NGT orders Calcutta civic body to stop using hot-mix by 4 months
Calcutta should be embarrassed for being one of the leading cities in pollution, judge says
- Published 19.12.18, 3:37 AM
- Updated 19.12.18, 3:37 AM
- 2 mins read
The Calcutta Municipal Corporation has to stop using the hot mix technology for road repairs within four months, the National Green Tribunal said on Tuesday.
The temporary breather came as a relief to the civic body, which could not take up repairs since October when the tribunal had ordered the shutdown of its two hot mix plants.
The tribunal on Tuesday asked the civic body and the PWD to deposit Rs 2 crore each with the state pollution control board as performance guarantee.
Justice S.P. Wangdi, one of the judges, termed the government’s approach on the matter “very callous”.
He told civic and PWD lawyers “Calcutta should be embarrassed for being one of the leading cities in pollution”.
“The government is doing everything to ensure that you suffer more and die,” Justice Wangdi said. “You can operate the plants for four months and convert to a better technology by then. Each of the parties has to pay Rs 2 crore as performance guarantee.”
If the conversion isn’t done within that time, the money will be forfeited, lawyers said.
The civic body had sent a team of lawyers to New Delhi to appear before the tribunal’s principal bench and request for a withdrawal of the ban, citing its inability to undertake road repairs.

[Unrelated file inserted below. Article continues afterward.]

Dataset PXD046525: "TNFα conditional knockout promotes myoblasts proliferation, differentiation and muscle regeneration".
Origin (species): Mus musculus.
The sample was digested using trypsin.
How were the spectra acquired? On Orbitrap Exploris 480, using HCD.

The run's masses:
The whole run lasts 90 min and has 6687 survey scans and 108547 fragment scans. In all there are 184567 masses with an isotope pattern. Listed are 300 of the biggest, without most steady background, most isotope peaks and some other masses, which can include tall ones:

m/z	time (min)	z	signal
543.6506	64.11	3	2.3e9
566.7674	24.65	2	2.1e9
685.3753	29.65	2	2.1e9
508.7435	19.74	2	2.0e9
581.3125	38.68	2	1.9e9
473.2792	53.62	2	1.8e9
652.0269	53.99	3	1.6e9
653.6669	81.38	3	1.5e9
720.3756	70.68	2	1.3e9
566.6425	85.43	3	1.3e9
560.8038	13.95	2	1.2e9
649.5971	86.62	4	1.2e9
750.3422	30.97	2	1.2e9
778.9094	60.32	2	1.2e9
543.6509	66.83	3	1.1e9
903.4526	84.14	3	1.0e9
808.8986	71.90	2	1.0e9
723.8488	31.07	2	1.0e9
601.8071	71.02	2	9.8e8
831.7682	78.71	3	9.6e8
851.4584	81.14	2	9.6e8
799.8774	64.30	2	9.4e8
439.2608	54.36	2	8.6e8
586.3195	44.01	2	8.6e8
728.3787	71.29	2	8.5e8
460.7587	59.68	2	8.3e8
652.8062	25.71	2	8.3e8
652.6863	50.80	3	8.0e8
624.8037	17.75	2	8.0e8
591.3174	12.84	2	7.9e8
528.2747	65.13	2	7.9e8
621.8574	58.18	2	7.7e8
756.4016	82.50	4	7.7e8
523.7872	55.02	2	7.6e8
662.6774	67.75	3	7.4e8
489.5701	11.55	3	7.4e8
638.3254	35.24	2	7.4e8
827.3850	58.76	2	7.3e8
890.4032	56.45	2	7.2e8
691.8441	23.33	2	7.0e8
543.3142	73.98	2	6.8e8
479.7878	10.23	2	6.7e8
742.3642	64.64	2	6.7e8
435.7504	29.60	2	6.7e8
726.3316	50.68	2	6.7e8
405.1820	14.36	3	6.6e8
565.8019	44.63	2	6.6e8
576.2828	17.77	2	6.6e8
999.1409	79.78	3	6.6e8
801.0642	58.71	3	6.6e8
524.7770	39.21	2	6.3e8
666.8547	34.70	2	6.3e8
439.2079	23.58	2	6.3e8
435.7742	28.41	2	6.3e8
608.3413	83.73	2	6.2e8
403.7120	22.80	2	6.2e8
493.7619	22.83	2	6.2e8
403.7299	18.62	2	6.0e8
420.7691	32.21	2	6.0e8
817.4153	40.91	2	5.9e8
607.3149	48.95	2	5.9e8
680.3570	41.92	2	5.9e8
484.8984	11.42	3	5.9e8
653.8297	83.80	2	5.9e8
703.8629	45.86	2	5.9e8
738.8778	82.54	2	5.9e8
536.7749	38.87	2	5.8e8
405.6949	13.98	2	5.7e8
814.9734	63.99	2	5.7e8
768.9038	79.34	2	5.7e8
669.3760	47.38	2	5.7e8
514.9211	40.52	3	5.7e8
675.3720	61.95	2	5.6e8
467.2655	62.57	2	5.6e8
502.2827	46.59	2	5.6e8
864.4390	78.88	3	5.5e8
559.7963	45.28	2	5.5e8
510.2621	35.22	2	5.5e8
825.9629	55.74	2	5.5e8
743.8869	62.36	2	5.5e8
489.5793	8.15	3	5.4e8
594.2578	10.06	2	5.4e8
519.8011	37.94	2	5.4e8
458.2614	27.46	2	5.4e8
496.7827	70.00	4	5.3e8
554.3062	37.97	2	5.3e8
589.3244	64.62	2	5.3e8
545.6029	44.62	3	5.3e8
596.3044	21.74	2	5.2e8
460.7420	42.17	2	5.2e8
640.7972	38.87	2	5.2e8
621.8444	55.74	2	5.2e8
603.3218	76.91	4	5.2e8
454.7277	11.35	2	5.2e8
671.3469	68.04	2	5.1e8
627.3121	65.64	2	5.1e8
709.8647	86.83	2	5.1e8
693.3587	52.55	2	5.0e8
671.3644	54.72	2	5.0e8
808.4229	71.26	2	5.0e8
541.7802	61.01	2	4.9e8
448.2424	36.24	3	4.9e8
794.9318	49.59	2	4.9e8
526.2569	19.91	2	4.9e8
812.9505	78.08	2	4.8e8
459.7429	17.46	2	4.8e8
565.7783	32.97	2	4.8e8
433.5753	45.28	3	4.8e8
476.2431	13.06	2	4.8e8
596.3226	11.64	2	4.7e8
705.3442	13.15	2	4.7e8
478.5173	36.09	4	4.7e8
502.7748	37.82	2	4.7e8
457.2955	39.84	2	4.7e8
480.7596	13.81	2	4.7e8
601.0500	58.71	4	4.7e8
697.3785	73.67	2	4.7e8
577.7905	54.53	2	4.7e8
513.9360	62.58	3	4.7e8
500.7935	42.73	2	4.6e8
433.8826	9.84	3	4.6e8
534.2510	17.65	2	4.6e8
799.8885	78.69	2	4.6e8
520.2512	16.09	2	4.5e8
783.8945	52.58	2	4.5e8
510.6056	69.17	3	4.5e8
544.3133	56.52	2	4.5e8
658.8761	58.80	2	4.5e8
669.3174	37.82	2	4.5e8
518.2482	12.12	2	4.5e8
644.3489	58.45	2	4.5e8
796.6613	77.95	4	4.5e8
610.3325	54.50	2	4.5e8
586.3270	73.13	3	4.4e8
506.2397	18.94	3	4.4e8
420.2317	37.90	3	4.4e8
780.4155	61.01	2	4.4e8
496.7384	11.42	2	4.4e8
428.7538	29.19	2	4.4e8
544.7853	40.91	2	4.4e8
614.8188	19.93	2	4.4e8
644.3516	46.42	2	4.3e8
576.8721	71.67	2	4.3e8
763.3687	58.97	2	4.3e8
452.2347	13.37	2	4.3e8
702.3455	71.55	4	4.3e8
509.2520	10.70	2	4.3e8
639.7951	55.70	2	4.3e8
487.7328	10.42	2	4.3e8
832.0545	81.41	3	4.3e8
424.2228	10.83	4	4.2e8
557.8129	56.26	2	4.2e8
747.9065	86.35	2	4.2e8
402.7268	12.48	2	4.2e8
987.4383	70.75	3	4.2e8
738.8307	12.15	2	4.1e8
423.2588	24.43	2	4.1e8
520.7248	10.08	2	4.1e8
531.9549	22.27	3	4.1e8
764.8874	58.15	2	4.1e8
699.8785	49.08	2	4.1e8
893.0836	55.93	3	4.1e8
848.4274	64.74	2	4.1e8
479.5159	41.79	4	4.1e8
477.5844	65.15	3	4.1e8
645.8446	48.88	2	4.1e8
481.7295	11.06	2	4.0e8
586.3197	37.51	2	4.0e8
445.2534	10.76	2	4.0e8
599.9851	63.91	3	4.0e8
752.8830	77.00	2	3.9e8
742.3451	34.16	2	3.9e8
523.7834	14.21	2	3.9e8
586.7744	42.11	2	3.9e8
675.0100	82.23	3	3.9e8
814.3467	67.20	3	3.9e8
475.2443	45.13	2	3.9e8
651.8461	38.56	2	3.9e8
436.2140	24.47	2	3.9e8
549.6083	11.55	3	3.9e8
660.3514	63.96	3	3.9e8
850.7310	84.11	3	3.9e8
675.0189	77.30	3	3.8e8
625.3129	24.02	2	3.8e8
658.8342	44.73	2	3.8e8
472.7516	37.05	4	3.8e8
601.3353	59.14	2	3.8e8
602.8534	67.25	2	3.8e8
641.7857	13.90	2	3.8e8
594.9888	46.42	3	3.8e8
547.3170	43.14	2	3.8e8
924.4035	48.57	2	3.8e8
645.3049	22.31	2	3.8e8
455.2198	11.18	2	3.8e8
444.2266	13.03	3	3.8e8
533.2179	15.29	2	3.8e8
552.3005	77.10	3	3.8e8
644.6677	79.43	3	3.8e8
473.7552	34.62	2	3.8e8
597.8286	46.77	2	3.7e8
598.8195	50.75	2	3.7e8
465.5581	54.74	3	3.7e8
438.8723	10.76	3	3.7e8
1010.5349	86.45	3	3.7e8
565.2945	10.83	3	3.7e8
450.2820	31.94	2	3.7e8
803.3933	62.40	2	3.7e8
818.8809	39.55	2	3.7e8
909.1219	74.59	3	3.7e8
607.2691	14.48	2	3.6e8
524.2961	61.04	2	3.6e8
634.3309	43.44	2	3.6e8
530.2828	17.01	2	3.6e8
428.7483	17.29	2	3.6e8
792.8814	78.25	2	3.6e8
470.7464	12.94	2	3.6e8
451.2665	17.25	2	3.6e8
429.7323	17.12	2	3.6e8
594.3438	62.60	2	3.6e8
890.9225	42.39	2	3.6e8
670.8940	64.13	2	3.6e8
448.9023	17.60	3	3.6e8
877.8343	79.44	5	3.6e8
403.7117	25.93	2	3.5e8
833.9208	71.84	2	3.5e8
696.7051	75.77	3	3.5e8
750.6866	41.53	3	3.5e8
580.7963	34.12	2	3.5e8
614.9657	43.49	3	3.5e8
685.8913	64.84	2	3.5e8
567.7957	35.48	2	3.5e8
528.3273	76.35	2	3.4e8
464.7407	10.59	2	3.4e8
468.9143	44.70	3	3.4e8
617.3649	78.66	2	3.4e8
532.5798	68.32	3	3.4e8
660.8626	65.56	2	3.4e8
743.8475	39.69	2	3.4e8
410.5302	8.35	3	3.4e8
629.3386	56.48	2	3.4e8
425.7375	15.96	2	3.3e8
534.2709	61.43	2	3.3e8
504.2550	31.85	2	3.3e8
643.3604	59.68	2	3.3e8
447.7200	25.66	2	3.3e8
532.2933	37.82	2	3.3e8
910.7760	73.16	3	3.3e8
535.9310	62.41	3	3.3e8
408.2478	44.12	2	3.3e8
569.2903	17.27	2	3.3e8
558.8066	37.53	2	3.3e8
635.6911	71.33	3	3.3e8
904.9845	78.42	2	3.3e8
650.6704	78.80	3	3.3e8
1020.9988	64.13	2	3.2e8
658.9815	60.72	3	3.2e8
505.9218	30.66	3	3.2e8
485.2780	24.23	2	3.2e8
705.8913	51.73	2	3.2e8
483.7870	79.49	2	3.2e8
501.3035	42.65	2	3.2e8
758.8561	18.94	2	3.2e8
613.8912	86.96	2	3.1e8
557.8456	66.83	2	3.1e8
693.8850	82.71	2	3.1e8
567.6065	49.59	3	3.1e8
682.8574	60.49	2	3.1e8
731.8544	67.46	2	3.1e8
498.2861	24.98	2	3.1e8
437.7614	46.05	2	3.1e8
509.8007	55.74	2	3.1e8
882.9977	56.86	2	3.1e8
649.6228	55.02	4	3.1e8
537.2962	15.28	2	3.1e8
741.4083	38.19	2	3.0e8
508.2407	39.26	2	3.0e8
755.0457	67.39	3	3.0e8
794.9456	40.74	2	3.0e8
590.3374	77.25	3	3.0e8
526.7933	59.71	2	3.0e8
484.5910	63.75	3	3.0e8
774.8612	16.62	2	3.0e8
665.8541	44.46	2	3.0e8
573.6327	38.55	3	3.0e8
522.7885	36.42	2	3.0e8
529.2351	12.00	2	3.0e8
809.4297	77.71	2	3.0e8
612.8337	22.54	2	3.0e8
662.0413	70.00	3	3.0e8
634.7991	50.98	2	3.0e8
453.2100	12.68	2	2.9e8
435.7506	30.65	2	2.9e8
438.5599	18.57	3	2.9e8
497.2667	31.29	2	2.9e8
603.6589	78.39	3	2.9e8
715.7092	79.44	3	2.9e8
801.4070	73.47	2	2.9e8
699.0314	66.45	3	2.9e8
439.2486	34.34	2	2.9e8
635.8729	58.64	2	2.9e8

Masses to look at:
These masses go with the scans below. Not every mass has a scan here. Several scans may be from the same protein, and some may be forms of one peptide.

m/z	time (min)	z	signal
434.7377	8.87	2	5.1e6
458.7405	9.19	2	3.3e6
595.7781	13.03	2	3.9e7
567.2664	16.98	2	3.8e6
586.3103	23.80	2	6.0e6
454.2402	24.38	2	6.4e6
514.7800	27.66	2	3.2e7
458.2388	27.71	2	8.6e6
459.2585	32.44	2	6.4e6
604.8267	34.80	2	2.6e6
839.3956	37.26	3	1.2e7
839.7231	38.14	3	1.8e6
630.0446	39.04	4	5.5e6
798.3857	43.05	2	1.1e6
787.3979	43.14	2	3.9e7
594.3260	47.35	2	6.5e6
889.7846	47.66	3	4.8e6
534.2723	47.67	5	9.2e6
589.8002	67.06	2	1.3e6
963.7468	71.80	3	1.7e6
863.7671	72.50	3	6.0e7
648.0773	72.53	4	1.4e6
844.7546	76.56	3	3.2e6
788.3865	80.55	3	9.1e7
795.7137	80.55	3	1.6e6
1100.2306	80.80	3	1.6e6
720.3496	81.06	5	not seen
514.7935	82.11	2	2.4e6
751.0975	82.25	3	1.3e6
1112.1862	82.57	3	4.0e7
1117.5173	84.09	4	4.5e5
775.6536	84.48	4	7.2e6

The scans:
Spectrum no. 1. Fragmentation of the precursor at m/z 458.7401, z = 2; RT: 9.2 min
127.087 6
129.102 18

Ashok Banerjee, who led the civic team, told the bench that the civic body had been taking pollution control measures in the plants.
“The bitumen of hot mix is heated to keep it in a liquid state. Only the liquid bitumen can be poured on the road. It acts like an adhesive and holds together other materials used to make a road,” a chemical engineer who has worked with an oil company said. “During heating, it emits some carcinogenic gases.”
Activist Subhas Datta, who had first moved the tribunal in 2016 with pictures of fumes during road repairs, argued his case through videoconferencing from Calcutta.
Particulate pollutants, carbon oxides, toxic gases, and carcinogenic hydrocarbons constitute the fumes, an environment official said.
Datta said the tribunal had given the civic body enough time to convert to a pollution-friendly technology.
The civic body is left with two options. “Either it has to go for cold mix technology in its plants or build hot mix plants outside the city limits, something that Delhi has done,” a government official said.
Baiswanor Chatterjee, the mayoral council member, law, who was at the Delhi hearing, said: “We’ll follow the tribunal’s order. We have submitted a detailed technology upgrade proposal to the tribunal.”